Adam Shell and Kim Hjelmgaard,USA TODAY
NEW YORK - In what some on Wall Street are calling "The Morning After," the Standard & Poor's 500 index shot up to a record closing high in the first trading day since Congress nailed down an eleventh-hour deal to avert a major debt crisis.
The S&P 500, one of the USA's broadest and most-closely followed stock market indexes, rose 11.61 points, or 0.7%, to close at 1,733.15, jumping past its Sept. 18 all-time closing high of 1,725.52. It also hit a new intraday high of 1,733.45.
Weak earnings from Goldman Sachs, IBM and other major U.S. companies, however, helped knock the blue-chip Dow Jones industrial average down slightly Thursday.
The Dow Jones industrial average fell 2.18 points to 15,371.65. The Nasdaq composite index rose 23.71 points, or 0.6%, to 3,863.15, a 13-year high.
"Now it's business as usual in Washington and on Wall Street," says Jack Ablin, chief investment officer at BMO Private Bank. "The government has reopened and the stock market barely missed a beat."
Still, the economy has taken a hit from the political dysfunction which resulted in a partial government shutdown that lasted 16 days before Wednesday night's deal.
Some so-so earnings reports put a lid on the Dow's gains.
Goldman Sachs, for example, reported third-quarter earnings of $2.88 a share, up from $2.85 a year ago, but the giant investment bank missed revenue estimates by almost $600 million. Goldman shares fell $3.93, or 2.4%, to $158.32.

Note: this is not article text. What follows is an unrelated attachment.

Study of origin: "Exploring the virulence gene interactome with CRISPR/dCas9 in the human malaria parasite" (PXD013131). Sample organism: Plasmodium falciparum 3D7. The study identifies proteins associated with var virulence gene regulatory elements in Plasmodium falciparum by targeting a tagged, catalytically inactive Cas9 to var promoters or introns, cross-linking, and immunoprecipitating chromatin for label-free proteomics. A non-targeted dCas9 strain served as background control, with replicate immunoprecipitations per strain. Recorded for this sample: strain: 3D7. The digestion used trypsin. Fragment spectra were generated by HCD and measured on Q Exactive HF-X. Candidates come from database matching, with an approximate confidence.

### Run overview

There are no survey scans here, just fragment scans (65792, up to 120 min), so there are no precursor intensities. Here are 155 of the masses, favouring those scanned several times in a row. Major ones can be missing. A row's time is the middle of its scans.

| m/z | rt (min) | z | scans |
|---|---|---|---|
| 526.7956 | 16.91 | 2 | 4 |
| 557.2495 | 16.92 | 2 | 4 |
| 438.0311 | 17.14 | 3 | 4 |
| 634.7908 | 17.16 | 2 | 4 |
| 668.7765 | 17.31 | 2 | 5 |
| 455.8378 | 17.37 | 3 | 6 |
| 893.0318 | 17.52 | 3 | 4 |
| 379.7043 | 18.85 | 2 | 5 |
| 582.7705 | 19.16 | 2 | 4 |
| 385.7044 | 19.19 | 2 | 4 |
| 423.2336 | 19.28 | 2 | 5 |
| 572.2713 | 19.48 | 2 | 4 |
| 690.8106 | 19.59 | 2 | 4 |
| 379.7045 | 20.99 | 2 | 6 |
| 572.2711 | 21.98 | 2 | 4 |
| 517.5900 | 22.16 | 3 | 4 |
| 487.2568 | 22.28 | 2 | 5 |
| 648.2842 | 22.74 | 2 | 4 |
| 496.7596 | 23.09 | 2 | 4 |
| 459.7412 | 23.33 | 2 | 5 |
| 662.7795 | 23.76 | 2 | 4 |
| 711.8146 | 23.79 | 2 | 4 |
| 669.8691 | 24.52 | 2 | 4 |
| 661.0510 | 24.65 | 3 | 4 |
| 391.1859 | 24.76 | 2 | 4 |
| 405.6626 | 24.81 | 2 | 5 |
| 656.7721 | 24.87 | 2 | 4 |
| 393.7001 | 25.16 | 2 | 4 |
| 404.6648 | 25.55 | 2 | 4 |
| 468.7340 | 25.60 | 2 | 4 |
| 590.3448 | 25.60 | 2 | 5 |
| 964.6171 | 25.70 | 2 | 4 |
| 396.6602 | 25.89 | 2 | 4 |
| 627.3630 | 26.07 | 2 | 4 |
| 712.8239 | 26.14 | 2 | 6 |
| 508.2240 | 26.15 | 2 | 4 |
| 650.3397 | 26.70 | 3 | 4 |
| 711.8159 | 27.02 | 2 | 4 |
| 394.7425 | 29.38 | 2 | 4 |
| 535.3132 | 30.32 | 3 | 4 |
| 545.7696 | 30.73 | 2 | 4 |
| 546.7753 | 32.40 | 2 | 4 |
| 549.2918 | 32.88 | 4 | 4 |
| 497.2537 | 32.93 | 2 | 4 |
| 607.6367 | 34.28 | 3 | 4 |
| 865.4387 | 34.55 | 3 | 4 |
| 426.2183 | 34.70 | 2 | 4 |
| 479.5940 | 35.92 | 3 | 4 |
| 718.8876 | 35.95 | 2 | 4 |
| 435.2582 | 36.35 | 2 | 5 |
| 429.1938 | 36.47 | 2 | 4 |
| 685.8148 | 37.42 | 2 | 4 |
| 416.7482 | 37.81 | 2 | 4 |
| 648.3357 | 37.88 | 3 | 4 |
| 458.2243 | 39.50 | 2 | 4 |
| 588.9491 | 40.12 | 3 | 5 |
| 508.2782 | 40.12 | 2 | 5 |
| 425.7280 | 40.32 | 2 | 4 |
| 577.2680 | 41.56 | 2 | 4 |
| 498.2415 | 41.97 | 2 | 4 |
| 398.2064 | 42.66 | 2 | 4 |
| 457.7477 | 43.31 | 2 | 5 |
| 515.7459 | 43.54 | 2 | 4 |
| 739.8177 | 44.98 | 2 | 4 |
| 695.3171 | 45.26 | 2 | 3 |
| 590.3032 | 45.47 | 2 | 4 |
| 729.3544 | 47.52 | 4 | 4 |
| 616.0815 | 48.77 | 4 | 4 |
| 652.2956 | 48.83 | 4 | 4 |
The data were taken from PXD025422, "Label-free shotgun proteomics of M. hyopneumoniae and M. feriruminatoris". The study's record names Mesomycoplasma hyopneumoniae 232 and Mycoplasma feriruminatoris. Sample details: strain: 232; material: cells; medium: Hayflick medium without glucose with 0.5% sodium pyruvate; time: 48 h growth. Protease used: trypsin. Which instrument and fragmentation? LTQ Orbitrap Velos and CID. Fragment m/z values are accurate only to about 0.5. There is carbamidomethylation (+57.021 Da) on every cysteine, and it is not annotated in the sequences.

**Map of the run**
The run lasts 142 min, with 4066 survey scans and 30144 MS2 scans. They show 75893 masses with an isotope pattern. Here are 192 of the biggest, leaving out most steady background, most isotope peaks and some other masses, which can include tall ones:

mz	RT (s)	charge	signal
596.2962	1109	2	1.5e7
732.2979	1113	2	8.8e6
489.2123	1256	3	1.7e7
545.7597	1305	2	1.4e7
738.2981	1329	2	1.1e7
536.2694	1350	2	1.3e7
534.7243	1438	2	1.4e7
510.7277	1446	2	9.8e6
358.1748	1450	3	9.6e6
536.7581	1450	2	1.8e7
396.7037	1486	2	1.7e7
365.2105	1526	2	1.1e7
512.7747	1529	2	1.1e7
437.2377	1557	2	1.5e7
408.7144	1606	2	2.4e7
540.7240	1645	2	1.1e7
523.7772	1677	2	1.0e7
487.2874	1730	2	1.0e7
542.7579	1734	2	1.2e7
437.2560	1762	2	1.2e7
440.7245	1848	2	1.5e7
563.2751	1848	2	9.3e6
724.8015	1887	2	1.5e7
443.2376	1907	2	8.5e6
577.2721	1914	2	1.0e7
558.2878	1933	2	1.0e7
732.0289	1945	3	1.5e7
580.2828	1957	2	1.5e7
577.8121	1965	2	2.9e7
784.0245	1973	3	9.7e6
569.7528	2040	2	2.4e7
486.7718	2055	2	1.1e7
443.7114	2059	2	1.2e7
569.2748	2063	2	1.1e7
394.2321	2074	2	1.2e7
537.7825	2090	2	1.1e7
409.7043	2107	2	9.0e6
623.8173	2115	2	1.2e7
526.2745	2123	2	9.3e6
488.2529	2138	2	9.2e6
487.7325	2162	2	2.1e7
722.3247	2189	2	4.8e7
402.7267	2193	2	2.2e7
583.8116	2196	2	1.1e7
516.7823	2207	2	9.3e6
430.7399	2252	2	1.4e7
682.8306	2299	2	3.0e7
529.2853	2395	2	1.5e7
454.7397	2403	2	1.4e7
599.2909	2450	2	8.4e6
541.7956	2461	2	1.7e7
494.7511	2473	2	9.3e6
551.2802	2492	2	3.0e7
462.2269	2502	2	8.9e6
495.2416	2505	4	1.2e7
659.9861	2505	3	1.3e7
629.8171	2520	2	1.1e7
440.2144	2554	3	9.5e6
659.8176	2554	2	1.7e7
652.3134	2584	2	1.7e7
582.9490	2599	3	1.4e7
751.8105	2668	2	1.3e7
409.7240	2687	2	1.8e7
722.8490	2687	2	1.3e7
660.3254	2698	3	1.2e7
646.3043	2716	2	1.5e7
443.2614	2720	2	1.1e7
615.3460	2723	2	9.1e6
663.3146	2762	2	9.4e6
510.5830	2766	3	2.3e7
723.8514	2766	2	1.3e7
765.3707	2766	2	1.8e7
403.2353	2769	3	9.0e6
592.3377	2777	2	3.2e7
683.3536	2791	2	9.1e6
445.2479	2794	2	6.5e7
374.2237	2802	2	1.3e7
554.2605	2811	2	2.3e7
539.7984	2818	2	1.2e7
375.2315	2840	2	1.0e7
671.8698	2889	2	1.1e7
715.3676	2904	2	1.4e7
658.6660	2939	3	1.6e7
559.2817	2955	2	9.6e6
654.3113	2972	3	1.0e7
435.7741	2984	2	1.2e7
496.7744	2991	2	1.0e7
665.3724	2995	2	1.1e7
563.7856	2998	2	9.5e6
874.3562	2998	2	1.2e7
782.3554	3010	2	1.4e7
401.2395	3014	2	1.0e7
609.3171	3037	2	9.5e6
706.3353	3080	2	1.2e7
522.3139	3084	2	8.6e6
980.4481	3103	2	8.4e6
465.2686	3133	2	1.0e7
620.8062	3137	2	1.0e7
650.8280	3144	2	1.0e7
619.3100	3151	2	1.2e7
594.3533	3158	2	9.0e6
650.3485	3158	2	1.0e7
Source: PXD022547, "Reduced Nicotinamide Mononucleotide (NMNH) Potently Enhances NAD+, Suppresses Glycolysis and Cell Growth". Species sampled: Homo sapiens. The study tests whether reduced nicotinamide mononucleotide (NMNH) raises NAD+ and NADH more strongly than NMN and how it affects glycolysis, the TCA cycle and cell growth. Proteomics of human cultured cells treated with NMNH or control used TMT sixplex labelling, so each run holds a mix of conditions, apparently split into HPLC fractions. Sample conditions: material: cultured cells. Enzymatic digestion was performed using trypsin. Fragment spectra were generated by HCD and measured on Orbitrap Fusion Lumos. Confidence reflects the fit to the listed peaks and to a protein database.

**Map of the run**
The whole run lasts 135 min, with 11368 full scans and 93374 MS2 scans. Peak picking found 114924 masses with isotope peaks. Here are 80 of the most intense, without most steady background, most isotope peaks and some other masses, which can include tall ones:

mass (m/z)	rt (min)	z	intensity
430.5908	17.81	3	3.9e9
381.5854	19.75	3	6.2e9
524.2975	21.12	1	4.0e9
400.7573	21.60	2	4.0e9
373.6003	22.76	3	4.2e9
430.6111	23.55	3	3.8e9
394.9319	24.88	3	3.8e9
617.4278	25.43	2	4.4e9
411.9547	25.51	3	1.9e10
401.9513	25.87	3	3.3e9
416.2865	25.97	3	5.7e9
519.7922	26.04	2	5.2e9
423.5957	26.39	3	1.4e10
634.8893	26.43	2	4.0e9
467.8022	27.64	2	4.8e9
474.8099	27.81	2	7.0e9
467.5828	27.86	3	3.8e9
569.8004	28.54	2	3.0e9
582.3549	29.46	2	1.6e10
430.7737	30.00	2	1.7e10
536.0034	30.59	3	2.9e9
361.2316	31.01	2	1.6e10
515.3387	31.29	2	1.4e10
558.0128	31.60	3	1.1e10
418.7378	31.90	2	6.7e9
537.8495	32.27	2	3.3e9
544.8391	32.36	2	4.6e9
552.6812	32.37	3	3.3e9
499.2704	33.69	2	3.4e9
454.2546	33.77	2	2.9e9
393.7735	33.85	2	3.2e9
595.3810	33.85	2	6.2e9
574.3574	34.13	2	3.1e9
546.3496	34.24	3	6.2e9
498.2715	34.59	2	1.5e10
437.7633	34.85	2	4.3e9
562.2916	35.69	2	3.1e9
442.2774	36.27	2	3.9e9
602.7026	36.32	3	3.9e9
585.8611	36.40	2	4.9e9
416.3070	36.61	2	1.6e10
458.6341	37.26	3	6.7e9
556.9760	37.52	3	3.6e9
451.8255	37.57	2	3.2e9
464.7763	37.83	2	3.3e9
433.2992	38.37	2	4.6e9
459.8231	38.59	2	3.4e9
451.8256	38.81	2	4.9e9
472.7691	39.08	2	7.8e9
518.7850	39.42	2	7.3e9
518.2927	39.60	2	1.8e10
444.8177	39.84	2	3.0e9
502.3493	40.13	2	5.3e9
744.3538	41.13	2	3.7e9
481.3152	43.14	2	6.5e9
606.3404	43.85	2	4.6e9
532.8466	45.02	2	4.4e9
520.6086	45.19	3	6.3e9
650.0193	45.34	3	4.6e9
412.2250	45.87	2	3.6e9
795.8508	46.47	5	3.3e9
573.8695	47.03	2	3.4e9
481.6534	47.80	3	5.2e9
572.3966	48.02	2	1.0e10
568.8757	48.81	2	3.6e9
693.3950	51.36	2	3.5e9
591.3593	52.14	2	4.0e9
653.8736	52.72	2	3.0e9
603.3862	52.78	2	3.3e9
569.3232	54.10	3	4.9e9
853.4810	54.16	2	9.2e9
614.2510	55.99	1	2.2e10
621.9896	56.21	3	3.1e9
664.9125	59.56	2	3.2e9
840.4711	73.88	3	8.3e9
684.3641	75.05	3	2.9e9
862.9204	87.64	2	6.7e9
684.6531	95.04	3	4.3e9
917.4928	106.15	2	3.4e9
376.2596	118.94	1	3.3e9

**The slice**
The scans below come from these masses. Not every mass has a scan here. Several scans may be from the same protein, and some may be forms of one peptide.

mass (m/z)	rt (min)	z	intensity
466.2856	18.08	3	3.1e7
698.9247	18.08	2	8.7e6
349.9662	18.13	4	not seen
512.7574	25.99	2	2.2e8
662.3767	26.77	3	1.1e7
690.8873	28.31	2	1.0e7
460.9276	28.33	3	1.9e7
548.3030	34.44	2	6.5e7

IBM's third-quarter revenue fell and missed Wall Street's forecast by more than $1 billion. The stock closed down $11.90, or 6.4%, to $174.83. Earlier, it had touched its lowest level of the past year - $172.57.
Stresses in the bond market were easing. The one-month Treasury bill was back to trading at a yield of 0.01%, about where it was a month ago, and down sharply from 0.35% on Tuesday.
Usually a staid, conservative security, the one-month T-bill was subjected to a wave of selling at the beginning of the month. Investors feared the T-bill would be the first piece of government debt to be affected by a U.S. default if the debt ceiling was breached and the federal government could no longer pay its obligations.
The yield on the more closely-watched 10-year Treasury note fell to 2.60% from 2.67% Wednesday.
The price of oil nearly fell below $100 a barrel for the first time in more than three months Thursday. U.S. benchmark crude for November delivery slid as low as $100.03 before recovering a bit to close with a loss of $1.62, or 1.6%, to $100.67 a barrel on the New York Mercantile Exchange. Oil last traded below $100 a barrel on July 3.
Market analysts estimate that the nearly three-week-long government shutdown caused billions of dollars of damage to the U.S. economy through furloughed government employees, delayed government contracts, and declines in tourism at national parks. Analysts at Wells Fargo said the shutdown likely cut 0.5 percentage points off of U.S. economic growth in the fourth quarter.
Despite medium-term worries about the damage the debt ceiling and government shutdown did to the economy, there were signs that normalcy was returning to financial markets.
In Asia Thursday, the Nikkei 225 added 0.8% to 14,586.51. Hong Kong's Hang Seng fell 0.6% to 23,094.88.
Markets in Europe were mixed. The FTSE 100 index of leading British shares closed up 0.1% at 6,576.16 but Germany's DAX fell 0.4% to 8,811.98. The CAC-40 in France ended 0.1% lower at 4,239.64.
On Wednesday, Wall Street rallied ahead of the deal, which helped the U.S. government avert disaster by avoiding a first-ever default of its debts. The Dow climbed 1.4% to 15,373.83. The S&P 500 gained 1.4% at 1,721.54. The Nasdaq rose 1.2% to 3,839.43.